CRVS process mapping
Almost all CRVS systems in low and middle-income countries are failing to achieve adequate levels of completeness and quality, despite attempting to apply standard methods proven to work well in high income countries. This suggests system failure rather than technical failure. To date, most attempts to improve CRVS systems have been reductionist and aimed at the technical faults. Countries need technical solutions such as verbal autopsy or digitisation of CRVS operations to overcome some of the challenges they have been facing during the last 20 years. They have an opportunity to bring CRVS systems to acceptable levels of coverage and quality. However, they will fail if they do not face up to the structural changes that their CRVS systems require.
CRVS stakeholders struggle to capture the complexity of such systems, partly because they only know the activities of the CRVS system where they are directly involved. For instance, people working in civil registration offices are not usually aware of the implications of their activity on the production of vital statistics. Similarly, health professionals are not familiar with the difference in terms of legal entitlements between the medical certification of cause of death (MCCOD) that they issue and the death certificate issued by the civil registration office. It is difficult to find someone in the system with an understanding of the entire CRVS system and its operations.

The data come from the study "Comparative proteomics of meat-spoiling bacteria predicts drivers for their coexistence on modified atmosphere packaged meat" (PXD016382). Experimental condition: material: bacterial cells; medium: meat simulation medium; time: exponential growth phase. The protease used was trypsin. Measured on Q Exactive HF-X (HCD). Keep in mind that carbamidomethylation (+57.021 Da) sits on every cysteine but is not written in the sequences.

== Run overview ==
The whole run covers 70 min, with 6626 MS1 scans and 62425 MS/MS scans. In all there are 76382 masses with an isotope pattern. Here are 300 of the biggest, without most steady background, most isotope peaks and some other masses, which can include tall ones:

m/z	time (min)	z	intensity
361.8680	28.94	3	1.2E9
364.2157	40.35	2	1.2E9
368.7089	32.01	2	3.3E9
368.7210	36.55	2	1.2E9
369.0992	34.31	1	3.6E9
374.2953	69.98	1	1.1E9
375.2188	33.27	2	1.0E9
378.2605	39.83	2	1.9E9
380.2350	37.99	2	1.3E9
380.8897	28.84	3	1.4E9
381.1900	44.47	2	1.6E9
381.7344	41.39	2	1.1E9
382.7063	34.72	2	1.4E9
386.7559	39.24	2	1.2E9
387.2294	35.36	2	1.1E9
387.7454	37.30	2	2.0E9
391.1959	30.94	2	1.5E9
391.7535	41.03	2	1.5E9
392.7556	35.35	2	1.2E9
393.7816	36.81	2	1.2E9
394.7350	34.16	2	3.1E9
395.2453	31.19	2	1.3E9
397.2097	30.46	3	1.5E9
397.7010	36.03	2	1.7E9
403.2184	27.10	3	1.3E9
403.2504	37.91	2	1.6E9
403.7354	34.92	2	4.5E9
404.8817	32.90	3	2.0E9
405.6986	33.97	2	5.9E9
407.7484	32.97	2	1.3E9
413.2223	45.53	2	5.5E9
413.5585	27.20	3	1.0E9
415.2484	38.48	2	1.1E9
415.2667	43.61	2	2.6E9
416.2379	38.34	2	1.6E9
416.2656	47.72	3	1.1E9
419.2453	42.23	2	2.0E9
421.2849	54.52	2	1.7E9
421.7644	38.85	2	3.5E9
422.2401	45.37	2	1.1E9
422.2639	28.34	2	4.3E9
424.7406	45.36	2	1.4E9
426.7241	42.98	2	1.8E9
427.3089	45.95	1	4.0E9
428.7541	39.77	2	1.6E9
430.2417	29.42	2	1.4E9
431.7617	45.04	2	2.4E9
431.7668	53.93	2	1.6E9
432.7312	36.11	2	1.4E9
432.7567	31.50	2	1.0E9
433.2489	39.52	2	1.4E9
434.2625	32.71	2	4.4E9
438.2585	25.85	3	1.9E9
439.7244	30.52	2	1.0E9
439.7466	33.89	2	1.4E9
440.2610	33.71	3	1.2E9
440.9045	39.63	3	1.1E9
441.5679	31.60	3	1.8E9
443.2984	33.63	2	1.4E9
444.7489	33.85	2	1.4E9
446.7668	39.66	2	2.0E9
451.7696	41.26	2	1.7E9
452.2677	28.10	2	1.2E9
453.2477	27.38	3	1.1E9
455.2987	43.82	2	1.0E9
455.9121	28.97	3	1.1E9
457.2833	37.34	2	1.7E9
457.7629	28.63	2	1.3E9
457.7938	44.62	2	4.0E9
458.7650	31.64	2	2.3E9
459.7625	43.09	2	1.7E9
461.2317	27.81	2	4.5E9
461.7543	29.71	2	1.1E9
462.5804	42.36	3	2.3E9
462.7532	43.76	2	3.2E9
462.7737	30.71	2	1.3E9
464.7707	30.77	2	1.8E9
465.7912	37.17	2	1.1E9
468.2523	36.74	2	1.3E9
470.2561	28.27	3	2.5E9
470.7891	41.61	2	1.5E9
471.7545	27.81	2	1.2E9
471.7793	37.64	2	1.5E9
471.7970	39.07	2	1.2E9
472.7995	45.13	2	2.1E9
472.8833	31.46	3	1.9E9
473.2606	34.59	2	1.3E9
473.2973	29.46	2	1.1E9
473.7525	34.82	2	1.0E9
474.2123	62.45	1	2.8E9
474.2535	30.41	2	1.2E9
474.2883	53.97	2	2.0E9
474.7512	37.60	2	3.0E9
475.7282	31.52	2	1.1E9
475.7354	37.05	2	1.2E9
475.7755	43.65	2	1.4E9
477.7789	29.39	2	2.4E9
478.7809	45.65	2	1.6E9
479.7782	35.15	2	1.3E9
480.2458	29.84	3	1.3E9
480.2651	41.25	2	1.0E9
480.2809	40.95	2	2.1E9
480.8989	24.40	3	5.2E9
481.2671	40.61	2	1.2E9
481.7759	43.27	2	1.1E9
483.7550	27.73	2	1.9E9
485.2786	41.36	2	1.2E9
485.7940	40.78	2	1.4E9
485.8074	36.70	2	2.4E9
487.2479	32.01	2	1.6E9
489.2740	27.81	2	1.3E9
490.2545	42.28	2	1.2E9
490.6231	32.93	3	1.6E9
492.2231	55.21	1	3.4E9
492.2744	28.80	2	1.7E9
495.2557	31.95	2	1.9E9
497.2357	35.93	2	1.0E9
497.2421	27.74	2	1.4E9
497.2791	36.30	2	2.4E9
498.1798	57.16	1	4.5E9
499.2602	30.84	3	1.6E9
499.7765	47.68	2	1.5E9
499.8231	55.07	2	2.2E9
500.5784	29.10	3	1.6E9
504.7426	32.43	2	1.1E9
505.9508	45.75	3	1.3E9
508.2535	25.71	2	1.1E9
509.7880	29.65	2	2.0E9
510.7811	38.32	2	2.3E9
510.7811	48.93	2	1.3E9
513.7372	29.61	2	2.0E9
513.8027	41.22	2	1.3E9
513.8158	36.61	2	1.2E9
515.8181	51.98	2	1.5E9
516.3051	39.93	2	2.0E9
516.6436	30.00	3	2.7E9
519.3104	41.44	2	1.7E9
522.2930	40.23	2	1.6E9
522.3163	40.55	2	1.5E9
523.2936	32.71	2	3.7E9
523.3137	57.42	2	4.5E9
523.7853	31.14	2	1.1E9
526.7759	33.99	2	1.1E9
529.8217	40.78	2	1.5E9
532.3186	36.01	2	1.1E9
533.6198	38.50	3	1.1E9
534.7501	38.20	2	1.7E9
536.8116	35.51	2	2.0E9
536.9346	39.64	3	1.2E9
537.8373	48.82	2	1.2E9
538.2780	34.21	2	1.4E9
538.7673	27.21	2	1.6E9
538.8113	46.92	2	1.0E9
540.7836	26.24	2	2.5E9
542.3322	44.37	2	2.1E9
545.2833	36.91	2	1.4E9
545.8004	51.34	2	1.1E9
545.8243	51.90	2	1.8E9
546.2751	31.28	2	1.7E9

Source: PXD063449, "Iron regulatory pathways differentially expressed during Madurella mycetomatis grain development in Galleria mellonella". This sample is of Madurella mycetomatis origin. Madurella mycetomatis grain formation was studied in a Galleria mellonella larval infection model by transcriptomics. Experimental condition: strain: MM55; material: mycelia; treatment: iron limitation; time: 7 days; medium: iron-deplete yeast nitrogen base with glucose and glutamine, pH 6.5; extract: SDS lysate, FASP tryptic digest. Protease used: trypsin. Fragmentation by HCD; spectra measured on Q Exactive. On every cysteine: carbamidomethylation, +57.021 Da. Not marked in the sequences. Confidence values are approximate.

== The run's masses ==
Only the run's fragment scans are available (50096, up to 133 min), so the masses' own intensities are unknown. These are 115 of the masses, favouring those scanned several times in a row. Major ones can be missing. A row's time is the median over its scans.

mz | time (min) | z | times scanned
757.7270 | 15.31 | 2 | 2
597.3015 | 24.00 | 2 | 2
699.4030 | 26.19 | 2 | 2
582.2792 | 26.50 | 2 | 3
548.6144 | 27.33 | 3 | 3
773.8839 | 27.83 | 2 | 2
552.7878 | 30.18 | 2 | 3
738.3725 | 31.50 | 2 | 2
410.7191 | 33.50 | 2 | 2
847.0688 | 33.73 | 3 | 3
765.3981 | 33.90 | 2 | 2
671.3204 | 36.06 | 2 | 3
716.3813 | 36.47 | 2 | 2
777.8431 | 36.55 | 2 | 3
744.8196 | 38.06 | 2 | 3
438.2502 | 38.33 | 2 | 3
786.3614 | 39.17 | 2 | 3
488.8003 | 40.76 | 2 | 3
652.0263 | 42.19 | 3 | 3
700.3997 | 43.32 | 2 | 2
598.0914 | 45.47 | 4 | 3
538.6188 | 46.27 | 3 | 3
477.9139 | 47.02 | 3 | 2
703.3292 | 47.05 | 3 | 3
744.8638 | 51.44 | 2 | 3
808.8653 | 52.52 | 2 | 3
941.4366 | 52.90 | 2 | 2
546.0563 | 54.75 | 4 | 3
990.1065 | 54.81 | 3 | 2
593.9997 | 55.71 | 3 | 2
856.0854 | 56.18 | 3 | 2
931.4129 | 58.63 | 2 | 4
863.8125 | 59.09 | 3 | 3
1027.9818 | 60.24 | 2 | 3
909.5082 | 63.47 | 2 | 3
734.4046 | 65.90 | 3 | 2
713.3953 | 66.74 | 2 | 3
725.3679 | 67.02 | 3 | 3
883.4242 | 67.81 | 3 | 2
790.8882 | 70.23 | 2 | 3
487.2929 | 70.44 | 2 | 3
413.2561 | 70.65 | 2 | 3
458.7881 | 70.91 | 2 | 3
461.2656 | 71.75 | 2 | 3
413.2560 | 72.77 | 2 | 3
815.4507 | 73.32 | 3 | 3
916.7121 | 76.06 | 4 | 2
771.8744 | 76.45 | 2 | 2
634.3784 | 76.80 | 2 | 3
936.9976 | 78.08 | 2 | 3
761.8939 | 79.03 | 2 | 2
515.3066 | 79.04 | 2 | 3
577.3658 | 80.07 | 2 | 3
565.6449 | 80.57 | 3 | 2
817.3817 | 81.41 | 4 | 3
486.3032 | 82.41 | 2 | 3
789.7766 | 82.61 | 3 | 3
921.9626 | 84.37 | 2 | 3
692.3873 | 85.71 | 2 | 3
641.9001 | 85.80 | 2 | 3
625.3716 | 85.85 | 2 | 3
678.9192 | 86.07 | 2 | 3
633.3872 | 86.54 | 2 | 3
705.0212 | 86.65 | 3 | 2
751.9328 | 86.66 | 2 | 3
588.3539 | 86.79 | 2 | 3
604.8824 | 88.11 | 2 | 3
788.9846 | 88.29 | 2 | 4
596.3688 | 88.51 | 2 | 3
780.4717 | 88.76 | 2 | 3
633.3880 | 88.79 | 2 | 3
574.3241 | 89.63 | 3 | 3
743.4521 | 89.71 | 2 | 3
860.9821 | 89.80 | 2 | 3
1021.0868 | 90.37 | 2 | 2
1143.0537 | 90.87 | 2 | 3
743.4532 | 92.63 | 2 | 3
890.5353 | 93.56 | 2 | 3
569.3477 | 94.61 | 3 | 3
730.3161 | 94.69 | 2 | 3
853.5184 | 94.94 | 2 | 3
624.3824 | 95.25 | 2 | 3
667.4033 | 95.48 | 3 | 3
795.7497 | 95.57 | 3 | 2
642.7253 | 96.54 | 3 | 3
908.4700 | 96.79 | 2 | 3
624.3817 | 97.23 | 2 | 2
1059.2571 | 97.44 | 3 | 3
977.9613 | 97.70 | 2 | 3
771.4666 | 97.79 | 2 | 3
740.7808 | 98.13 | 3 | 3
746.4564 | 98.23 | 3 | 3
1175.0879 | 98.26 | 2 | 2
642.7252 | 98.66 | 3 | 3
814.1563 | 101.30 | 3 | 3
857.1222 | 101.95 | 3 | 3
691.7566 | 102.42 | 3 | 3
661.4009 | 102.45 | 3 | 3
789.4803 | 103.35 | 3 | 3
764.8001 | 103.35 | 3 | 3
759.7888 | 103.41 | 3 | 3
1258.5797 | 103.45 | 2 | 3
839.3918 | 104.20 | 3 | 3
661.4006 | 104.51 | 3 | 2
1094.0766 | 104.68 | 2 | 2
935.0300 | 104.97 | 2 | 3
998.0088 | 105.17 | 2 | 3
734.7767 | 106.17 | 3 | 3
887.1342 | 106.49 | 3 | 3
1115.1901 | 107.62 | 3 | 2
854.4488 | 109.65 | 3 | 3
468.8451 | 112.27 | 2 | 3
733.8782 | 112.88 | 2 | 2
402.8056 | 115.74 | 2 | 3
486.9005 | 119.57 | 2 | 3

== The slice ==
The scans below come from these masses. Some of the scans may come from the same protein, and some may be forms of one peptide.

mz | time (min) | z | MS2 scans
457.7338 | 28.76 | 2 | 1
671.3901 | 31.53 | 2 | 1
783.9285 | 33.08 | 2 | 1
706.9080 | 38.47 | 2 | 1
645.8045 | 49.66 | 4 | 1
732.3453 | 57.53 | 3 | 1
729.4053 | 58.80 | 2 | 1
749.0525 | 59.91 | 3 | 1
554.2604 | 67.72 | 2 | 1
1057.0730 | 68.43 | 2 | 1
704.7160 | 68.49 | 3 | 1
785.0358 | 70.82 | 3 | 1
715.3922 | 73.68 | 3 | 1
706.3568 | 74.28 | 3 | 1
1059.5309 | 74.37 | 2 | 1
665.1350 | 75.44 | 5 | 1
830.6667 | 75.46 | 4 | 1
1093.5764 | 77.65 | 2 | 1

Cobos Munoz D. and de Savigny D. (2017) Process mapping: a tool for visualizing system processes from end to- end'. This can be found in: D. de Savigny, K. Blanchet and T. Adams (Eds.), Applied Systems Thinking for Health Systems Research: A Methodological (1st ed., pp.280). Londo: McGraw Hill.